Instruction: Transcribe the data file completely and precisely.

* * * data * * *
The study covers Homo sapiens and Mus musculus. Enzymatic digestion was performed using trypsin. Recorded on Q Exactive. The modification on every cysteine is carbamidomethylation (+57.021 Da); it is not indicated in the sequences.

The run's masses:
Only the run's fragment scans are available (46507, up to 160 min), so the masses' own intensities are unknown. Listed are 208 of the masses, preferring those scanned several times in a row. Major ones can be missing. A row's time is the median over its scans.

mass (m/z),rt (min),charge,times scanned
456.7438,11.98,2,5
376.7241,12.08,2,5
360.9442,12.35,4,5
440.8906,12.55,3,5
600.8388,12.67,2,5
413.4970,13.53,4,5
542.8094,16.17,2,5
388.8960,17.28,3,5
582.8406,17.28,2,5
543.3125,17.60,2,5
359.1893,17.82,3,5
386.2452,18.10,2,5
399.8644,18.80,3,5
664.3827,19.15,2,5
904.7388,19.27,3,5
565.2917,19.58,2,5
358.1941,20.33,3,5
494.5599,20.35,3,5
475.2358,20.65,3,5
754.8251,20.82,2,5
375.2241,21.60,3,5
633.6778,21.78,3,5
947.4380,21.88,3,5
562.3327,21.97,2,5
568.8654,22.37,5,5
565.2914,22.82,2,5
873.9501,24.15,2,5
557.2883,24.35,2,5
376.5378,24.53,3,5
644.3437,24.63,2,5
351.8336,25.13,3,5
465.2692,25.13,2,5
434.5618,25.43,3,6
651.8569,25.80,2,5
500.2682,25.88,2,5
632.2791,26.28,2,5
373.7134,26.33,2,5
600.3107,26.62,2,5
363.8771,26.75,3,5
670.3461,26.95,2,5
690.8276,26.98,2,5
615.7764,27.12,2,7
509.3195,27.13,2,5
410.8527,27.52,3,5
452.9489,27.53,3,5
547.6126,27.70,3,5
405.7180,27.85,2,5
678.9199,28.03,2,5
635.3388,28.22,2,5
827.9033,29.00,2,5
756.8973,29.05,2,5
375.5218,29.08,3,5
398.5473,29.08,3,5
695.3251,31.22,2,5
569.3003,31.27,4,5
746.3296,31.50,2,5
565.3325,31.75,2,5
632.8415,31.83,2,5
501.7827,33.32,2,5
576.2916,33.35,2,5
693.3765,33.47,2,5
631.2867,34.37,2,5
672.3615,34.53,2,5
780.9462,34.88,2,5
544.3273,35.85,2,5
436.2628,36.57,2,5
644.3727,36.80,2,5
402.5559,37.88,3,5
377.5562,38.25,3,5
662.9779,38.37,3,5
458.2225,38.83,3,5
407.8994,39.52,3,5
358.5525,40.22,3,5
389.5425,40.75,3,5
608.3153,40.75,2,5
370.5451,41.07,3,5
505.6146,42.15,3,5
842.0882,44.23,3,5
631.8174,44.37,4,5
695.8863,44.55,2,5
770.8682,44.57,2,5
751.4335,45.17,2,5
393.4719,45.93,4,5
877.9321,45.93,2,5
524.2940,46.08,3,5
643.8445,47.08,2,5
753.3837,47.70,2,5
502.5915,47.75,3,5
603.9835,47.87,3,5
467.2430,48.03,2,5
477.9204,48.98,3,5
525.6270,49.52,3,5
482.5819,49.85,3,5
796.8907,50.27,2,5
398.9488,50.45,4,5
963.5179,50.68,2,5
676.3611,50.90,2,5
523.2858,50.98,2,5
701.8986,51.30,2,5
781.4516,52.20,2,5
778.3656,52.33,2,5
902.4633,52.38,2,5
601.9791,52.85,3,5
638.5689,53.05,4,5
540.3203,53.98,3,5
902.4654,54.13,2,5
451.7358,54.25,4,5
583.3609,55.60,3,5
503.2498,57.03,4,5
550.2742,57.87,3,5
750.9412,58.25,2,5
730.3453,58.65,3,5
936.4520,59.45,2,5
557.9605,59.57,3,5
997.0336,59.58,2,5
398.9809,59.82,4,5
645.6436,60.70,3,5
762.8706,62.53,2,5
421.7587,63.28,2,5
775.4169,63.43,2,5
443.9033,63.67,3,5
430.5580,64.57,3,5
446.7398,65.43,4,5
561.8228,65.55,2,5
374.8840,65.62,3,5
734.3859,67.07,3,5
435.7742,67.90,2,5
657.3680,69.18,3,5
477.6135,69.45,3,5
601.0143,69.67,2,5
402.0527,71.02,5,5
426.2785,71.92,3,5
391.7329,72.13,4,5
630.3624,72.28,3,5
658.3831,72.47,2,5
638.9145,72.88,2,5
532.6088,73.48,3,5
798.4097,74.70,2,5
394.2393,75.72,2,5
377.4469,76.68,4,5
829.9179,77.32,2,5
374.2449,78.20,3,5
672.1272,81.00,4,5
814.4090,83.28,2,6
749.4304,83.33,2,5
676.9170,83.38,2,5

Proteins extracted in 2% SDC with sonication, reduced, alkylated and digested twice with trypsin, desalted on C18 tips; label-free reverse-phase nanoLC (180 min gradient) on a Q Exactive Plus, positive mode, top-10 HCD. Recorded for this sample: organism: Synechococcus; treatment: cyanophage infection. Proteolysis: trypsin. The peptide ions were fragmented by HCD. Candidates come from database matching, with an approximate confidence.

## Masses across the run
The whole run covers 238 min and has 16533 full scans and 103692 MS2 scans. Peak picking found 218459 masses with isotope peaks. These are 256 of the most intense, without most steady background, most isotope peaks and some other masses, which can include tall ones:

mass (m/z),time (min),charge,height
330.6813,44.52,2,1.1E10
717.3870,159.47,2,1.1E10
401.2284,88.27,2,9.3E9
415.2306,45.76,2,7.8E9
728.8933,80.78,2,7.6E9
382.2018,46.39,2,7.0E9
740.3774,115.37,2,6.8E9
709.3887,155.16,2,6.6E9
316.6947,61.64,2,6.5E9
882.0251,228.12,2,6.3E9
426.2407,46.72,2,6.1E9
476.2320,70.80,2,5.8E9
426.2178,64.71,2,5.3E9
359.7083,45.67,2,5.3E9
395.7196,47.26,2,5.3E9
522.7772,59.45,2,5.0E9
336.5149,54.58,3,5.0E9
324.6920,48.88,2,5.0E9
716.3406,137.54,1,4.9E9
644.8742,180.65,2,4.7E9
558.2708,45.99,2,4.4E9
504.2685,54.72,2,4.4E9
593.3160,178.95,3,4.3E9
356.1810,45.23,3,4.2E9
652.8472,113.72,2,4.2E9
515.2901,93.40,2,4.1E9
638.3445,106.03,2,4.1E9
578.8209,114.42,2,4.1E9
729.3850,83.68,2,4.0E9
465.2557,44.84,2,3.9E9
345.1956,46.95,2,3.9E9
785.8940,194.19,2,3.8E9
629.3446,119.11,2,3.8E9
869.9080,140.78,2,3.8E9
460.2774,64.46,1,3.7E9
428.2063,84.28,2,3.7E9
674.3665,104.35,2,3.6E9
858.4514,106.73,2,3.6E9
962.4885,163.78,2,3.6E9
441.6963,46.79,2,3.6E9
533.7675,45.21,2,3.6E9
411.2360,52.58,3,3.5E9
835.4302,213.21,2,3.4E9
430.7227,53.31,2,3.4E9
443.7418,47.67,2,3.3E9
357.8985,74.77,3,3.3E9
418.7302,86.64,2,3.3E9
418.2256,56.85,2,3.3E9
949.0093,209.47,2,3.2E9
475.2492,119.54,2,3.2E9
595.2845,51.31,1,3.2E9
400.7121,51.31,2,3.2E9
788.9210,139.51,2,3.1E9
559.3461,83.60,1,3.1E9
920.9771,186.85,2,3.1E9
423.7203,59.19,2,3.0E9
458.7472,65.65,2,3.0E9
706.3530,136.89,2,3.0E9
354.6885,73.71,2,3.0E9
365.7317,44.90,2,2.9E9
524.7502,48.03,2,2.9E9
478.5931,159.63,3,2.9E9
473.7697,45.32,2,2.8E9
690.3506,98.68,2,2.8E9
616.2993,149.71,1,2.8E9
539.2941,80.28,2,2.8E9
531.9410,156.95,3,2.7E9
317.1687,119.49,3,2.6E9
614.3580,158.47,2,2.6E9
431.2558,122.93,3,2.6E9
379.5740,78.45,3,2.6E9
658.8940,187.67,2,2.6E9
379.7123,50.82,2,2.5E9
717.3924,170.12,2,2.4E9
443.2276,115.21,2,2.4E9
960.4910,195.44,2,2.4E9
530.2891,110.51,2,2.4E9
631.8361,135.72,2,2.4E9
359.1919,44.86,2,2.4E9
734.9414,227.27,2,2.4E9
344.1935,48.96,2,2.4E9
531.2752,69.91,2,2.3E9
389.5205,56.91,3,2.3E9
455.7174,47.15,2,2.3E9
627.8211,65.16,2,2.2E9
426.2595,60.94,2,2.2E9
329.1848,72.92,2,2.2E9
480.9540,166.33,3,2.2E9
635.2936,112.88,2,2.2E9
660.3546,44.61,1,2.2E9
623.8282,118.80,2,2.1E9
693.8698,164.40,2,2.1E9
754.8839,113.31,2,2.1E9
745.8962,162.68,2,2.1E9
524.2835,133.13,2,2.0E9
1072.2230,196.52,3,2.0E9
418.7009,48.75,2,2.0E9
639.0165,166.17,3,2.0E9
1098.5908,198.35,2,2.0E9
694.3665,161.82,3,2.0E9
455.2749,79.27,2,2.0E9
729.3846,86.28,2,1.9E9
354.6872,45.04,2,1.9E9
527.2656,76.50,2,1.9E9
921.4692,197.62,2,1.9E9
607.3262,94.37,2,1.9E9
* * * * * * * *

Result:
The study covers Homo sapiens and Mus musculus. Enzymatic digestion was performed using trypsin. Recorded on Q Exactive. The modification on every cysteine is carbamidomethylation (+57.021 Da); it is not indicated in the sequences.

The run's masses:
Only the run's fragment scans are available (46507, up to 160 min), so the masses' own intensities are unknown. Listed are 208 of the masses, preferring those scanned several times in a row. Major ones can be missing. A row's time is the median over its scans.

mass (m/z),rt (min),charge,times scanned
456.7438,11.98,2,5
376.7241,12.08,2,5
360.9442,12.35,4,5
440.8906,12.55,3,5
600.8388,12.67,2,5
413.4970,13.53,4,5
542.8094,16.17,2,5
388.8960,17.28,3,5
582.8406,17.28,2,5
543.3125,17.60,2,5
359.1893,17.82,3,5
386.2452,18.10,2,5
399.8644,18.80,3,5
664.3827,19.15,2,5
904.7388,19.27,3,5
565.2917,19.58,2,5
358.1941,20.33,3,5
494.5599,20.35,3,5
475.2358,20.65,3,5
754.8251,20.82,2,5
375.2241,21.60,3,5
633.6778,21.78,3,5
947.4380,21.88,3,5
562.3327,21.97,2,5
568.8654,22.37,5,5
565.2914,22.82,2,5
873.9501,24.15,2,5
557.2883,24.35,2,5
376.5378,24.53,3,5
644.3437,24.63,2,5
351.8336,25.13,3,5
465.2692,25.13,2,5
434.5618,25.43,3,6
651.8569,25.80,2,5
500.2682,25.88,2,5
632.2791,26.28,2,5
373.7134,26.33,2,5
600.3107,26.62,2,5
363.8771,26.75,3,5
670.3461,26.95,2,5
690.8276,26.98,2,5
615.7764,27.12,2,7
509.3195,27.13,2,5
410.8527,27.52,3,5
452.9489,27.53,3,5
547.6126,27.70,3,5
405.7180,27.85,2,5
678.9199,28.03,2,5
635.3388,28.22,2,5
827.9033,29.00,2,5
756.8973,29.05,2,5
375.5218,29.08,3,5
398.5473,29.08,3,5
695.3251,31.22,2,5
569.3003,31.27,4,5
746.3296,31.50,2,5
565.3325,31.75,2,5
632.8415,31.83,2,5
501.7827,33.32,2,5
576.2916,33.35,2,5
693.3765,33.47,2,5
631.2867,34.37,2,5
672.3615,34.53,2,5
780.9462,34.88,2,5
544.3273,35.85,2,5
436.2628,36.57,2,5
644.3727,36.80,2,5
402.5559,37.88,3,5
377.5562,38.25,3,5
662.9779,38.37,3,5
458.2225,38.83,3,5
407.8994,39.52,3,5
358.5525,40.22,3,5
389.5425,40.75,3,5
608.3153,40.75,2,5
370.5451,41.07,3,5
505.6146,42.15,3,5
842.0882,44.23,3,5
631.8174,44.37,4,5
695.8863,44.55,2,5
770.8682,44.57,2,5
751.4335,45.17,2,5
393.4719,45.93,4,5
877.9321,45.93,2,5
524.2940,46.08,3,5
643.8445,47.08,2,5
753.3837,47.70,2,5
502.5915,47.75,3,5
603.9835,47.87,3,5
467.2430,48.03,2,5
477.9204,48.98,3,5
525.6270,49.52,3,5
482.5819,49.85,3,5
796.8907,50.27,2,5
398.9488,50.45,4,5
963.5179,50.68,2,5
676.3611,50.90,2,5
523.2858,50.98,2,5
701.8986,51.30,2,5
781.4516,52.20,2,5
778.3656,52.33,2,5
902.4633,52.38,2,5
601.9791,52.85,3,5
638.5689,53.05,4,5
540.3203,53.98,3,5
902.4654,54.13,2,5
451.7358,54.25,4,5
583.3609,55.60,3,5
503.2498,57.03,4,5
550.2742,57.87,3,5
750.9412,58.25,2,5
730.3453,58.65,3,5
936.4520,59.45,2,5
557.9605,59.57,3,5
997.0336,59.58,2,5
398.9809,59.82,4,5
645.6436,60.70,3,5
762.8706,62.53,2,5
421.7587,63.28,2,5
775.4169,63.43,2,5
443.9033,63.67,3,5
430.5580,64.57,3,5
446.7398,65.43,4,5
561.8228,65.55,2,5
374.8840,65.62,3,5
734.3859,67.07,3,5
435.7742,67.90,2,5
657.3680,69.18,3,5
477.6135,69.45,3,5
601.0143,69.67,2,5
402.0527,71.02,5,5
426.2785,71.92,3,5
391.7329,72.13,4,5
630.3624,72.28,3,5
658.3831,72.47,2,5
638.9145,72.88,2,5
532.6088,73.48,3,5
798.4097,74.70,2,5
394.2393,75.72,2,5
377.4469,76.68,4,5
829.9179,77.32,2,5
374.2449,78.20,3,5
672.1272,81.00,4,5
814.4090,83.28,2,6
749.4304,83.33,2,5
676.9170,83.38,2,5

Proteins extracted in 2% SDC with sonication, reduced, alkylated and digested twice with trypsin, desalted on C18 tips; label-free reverse-phase nanoLC (180 min gradient) on a Q Exactive Plus, positive mode, top-10 HCD. Recorded for this sample: organism: Synechococcus; treatment: cyanophage infection. Proteolysis: trypsin. The peptide ions were fragmented by HCD. Candidates come from database matching, with an approximate confidence.

## Masses across the run
The whole run covers 238 min and has 16533 full scans and 103692 MS2 scans. Peak picking found 218459 masses with isotope peaks. These are 256 of the most intense, without most steady background, most isotope peaks and some other masses, which can include tall ones:

mass (m/z),time (min),charge,height
330.6813,44.52,2,1.1E10
717.3870,159.47,2,1.1E10
401.2284,88.27,2,9.3E9
415.2306,45.76,2,7.8E9
728.8933,80.78,2,7.6E9
382.2018,46.39,2,7.0E9
740.3774,115.37,2,6.8E9
709.3887,155.16,2,6.6E9
316.6947,61.64,2,6.5E9
882.0251,228.12,2,6.3E9
426.2407,46.72,2,6.1E9
476.2320,70.80,2,5.8E9
426.2178,64.71,2,5.3E9
359.7083,45.67,2,5.3E9
395.7196,47.26,2,5.3E9
522.7772,59.45,2,5.0E9
336.5149,54.58,3,5.0E9
324.6920,48.88,2,5.0E9
716.3406,137.54,1,4.9E9
644.8742,180.65,2,4.7E9
558.2708,45.99,2,4.4E9
504.2685,54.72,2,4.4E9
593.3160,178.95,3,4.3E9
356.1810,45.23,3,4.2E9
652.8472,113.72,2,4.2E9
515.2901,93.40,2,4.1E9
638.3445,106.03,2,4.1E9
578.8209,114.42,2,4.1E9
729.3850,83.68,2,4.0E9
465.2557,44.84,2,3.9E9
345.1956,46.95,2,3.9E9
785.8940,194.19,2,3.8E9
629.3446,119.11,2,3.8E9
869.9080,140.78,2,3.8E9
460.2774,64.46,1,3.7E9
428.2063,84.28,2,3.7E9
674.3665,104.35,2,3.6E9
858.4514,106.73,2,3.6E9
962.4885,163.78,2,3.6E9
441.6963,46.79,2,3.6E9
533.7675,45.21,2,3.6E9
411.2360,52.58,3,3.5E9
835.4302,213.21,2,3.4E9
430.7227,53.31,2,3.4E9
443.7418,47.67,2,3.3E9
357.8985,74.77,3,3.3E9
418.7302,86.64,2,3.3E9
418.2256,56.85,2,3.3E9
949.0093,209.47,2,3.2E9
475.2492,119.54,2,3.2E9
595.2845,51.31,1,3.2E9
400.7121,51.31,2,3.2E9
788.9210,139.51,2,3.1E9
559.3461,83.60,1,3.1E9
920.9771,186.85,2,3.1E9
423.7203,59.19,2,3.0E9
458.7472,65.65,2,3.0E9
706.3530,136.89,2,3.0E9
354.6885,73.71,2,3.0E9
365.7317,44.90,2,2.9E9
524.7502,48.03,2,2.9E9
478.5931,159.63,3,2.9E9
473.7697,45.32,2,2.8E9
690.3506,98.68,2,2.8E9
616.2993,149.71,1,2.8E9
539.2941,80.28,2,2.8E9
531.9410,156.95,3,2.7E9
317.1687,119.49,3,2.6E9
614.3580,158.47,2,2.6E9
431.2558,122.93,3,2.6E9
379.5740,78.45,3,2.6E9
658.8940,187.67,2,2.6E9
379.7123,50.82,2,2.5E9
717.3924,170.12,2,2.4E9
443.2276,115.21,2,2.4E9
960.4910,195.44,2,2.4E9
530.2891,110.51,2,2.4E9
631.8361,135.72,2,2.4E9
359.1919,44.86,2,2.4E9
734.9414,227.27,2,2.4E9
344.1935,48.96,2,2.4E9
531.2752,69.91,2,2.3E9
389.5205,56.91,3,2.3E9
455.7174,47.15,2,2.3E9
627.8211,65.16,2,2.2E9
426.2595,60.94,2,2.2E9
329.1848,72.92,2,2.2E9
480.9540,166.33,3,2.2E9
635.2936,112.88,2,2.2E9
660.3546,44.61,1,2.2E9
623.8282,118.80,2,2.1E9
693.8698,164.40,2,2.1E9
754.8839,113.31,2,2.1E9
745.8962,162.68,2,2.1E9
524.2835,133.13,2,2.0E9
1072.2230,196.52,3,2.0E9
418.7009,48.75,2,2.0E9
639.0165,166.17,3,2.0E9
1098.5908,198.35,2,2.0E9
694.3665,161.82,3,2.0E9
455.2749,79.27,2,2.0E9
729.3846,86.28,2,1.9E9
354.6872,45.04,2,1.9E9
527.2656,76.50,2,1.9E9
921.4692,197.62,2,1.9E9
607.3262,94.37,2,1.9E9